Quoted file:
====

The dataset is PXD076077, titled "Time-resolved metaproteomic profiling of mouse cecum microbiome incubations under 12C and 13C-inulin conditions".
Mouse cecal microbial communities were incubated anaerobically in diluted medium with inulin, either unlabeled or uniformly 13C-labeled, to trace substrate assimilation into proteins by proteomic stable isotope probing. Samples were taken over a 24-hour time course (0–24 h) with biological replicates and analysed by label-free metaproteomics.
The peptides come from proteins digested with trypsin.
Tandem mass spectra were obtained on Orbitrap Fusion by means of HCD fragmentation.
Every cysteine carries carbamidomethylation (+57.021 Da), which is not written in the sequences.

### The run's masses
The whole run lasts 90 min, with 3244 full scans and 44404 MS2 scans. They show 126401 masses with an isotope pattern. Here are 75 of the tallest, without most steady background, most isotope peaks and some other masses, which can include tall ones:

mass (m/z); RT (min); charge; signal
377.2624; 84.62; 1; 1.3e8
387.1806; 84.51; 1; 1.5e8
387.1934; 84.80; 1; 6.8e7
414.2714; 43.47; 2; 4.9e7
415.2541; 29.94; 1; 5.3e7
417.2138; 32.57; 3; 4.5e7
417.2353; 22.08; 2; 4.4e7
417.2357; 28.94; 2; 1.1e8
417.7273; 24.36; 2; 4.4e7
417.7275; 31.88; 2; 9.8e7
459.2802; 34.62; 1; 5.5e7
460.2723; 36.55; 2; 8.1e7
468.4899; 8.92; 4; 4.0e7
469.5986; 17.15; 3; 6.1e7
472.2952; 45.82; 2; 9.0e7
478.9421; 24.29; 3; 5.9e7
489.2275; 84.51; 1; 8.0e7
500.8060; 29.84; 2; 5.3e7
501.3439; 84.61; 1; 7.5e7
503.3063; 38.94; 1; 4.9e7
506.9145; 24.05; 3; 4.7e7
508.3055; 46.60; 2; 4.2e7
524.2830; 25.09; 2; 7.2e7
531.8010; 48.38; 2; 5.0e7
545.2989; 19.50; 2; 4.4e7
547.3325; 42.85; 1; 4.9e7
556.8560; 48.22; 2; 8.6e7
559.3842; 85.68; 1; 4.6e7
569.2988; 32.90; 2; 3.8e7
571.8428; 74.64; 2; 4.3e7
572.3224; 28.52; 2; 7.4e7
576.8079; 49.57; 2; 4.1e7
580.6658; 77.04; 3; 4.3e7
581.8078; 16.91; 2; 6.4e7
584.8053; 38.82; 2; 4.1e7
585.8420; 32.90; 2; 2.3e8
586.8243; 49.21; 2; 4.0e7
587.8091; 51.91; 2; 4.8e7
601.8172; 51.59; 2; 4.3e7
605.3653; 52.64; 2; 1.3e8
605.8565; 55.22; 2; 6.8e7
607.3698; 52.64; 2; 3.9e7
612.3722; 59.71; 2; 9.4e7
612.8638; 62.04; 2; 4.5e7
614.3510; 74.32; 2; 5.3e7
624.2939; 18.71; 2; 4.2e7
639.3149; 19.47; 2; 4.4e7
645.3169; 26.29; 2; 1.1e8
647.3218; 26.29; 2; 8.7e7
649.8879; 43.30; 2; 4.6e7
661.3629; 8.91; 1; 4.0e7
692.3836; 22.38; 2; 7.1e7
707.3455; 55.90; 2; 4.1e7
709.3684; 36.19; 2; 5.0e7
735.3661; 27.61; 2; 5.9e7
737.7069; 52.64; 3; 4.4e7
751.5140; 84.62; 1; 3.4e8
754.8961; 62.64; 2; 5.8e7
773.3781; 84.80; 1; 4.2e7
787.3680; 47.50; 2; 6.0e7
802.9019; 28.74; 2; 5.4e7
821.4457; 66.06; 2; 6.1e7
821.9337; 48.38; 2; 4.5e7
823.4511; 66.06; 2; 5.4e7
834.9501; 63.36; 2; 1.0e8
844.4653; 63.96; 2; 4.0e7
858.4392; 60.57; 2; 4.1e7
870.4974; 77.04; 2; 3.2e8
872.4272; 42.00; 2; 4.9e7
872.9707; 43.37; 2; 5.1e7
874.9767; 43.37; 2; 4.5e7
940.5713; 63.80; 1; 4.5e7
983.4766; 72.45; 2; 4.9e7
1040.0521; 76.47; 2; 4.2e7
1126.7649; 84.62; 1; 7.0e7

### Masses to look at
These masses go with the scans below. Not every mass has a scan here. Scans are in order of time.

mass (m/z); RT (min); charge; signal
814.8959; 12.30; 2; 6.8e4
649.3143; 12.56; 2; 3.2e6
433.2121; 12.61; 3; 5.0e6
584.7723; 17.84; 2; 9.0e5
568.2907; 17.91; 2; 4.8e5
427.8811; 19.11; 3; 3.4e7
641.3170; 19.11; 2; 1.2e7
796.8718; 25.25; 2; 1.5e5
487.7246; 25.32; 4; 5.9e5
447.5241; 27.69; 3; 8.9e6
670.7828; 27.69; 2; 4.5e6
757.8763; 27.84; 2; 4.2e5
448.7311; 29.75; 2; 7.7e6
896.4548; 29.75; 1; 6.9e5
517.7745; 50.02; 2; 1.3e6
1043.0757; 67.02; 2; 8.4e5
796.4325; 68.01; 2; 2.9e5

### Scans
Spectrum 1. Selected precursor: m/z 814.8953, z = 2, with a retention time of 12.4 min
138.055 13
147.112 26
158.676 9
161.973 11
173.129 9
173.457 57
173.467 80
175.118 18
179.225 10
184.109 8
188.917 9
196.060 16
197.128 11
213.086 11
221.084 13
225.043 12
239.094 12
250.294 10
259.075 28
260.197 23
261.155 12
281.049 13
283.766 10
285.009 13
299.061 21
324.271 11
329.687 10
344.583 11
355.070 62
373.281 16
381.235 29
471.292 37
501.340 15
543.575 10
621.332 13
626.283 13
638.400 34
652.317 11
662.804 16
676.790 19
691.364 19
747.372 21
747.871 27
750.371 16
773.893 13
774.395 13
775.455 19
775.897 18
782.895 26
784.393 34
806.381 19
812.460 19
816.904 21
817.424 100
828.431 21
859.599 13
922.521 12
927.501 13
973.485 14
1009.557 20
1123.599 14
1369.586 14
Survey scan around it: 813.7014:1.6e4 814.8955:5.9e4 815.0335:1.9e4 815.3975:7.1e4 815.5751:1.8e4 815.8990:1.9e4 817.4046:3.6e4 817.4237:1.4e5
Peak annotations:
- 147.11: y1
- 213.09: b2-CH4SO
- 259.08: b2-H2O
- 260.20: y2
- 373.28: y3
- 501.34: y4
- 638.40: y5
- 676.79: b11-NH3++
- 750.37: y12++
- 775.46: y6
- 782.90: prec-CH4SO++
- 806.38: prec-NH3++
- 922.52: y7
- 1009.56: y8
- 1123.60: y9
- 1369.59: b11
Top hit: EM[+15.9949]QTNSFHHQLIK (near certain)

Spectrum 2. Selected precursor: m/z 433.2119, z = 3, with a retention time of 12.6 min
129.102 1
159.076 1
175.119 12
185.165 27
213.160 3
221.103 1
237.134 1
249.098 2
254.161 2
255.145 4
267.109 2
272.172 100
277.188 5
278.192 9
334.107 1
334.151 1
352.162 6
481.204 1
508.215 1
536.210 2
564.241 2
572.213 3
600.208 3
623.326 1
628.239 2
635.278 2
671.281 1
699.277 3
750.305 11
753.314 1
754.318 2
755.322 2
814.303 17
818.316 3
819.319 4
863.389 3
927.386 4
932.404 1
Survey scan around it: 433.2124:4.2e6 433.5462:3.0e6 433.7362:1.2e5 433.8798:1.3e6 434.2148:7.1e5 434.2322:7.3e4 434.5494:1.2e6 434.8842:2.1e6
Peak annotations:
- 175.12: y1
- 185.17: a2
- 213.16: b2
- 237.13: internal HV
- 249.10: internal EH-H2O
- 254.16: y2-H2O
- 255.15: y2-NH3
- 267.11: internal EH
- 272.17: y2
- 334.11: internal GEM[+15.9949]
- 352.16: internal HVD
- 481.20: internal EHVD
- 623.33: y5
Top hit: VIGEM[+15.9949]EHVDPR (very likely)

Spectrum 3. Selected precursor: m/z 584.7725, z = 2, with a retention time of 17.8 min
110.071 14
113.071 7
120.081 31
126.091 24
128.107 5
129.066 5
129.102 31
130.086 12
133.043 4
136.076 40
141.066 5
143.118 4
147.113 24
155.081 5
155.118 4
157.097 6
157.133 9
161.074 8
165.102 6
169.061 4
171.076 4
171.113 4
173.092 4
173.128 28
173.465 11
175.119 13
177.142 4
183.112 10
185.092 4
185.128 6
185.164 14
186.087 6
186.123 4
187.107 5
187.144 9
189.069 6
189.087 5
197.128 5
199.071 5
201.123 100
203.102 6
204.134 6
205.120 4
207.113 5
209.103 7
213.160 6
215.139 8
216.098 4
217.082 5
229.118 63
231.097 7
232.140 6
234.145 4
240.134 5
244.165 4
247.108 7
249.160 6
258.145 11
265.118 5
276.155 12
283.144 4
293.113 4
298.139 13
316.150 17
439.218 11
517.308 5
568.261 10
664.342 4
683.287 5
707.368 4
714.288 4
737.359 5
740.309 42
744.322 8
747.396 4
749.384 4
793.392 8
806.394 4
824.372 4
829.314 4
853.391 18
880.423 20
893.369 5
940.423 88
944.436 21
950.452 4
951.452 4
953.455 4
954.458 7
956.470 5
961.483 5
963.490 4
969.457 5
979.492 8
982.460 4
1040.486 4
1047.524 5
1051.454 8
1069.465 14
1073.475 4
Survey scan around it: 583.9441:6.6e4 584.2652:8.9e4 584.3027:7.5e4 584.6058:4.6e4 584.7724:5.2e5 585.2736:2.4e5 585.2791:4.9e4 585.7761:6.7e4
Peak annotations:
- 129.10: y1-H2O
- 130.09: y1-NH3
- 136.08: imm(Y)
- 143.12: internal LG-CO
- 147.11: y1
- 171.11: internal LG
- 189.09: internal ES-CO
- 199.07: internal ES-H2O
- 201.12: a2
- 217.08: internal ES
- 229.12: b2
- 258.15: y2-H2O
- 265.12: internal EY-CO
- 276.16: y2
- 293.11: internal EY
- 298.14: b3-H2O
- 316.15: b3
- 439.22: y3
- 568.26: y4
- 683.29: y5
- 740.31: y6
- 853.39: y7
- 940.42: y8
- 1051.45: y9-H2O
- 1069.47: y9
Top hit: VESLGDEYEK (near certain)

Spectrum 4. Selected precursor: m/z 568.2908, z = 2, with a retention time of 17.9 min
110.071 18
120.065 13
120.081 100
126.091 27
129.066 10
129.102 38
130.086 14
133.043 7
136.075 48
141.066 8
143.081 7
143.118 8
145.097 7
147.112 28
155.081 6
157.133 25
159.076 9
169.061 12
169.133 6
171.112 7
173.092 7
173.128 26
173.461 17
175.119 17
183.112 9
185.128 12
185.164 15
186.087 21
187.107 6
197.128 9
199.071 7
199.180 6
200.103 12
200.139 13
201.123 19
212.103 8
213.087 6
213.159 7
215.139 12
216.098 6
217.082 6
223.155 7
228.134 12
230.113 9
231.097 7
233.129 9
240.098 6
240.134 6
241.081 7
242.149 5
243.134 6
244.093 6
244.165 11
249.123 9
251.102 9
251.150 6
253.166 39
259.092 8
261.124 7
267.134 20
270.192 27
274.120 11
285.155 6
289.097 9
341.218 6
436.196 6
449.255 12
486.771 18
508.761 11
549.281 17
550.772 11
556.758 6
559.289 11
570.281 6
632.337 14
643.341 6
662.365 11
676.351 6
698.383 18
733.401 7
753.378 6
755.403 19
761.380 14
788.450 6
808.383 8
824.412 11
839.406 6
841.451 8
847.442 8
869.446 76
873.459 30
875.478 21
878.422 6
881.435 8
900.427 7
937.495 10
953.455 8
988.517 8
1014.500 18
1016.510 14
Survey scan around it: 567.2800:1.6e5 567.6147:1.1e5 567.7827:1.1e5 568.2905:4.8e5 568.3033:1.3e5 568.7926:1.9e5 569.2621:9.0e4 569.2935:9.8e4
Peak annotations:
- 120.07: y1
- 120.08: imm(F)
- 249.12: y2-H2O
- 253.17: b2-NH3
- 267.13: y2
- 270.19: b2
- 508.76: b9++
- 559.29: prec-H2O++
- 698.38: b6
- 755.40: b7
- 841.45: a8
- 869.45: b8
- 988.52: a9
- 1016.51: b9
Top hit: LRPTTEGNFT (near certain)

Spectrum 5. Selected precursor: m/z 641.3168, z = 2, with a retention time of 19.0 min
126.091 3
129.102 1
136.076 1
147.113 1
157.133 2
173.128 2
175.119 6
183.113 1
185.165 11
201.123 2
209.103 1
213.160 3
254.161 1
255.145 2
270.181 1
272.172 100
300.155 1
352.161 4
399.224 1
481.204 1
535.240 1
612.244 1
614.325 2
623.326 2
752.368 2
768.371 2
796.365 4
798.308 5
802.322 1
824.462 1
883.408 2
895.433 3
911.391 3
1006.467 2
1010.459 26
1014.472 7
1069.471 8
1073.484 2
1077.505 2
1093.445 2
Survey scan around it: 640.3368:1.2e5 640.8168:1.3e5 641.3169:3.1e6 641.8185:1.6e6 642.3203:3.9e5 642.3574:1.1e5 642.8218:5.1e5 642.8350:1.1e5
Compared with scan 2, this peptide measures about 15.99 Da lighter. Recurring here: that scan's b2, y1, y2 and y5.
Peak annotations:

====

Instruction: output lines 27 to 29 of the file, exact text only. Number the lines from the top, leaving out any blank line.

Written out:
501.3439; 84.61; 1; 7.5e7
503.3063; 38.94; 1; 4.9e7
506.9145; 24.05; 3; 4.7e7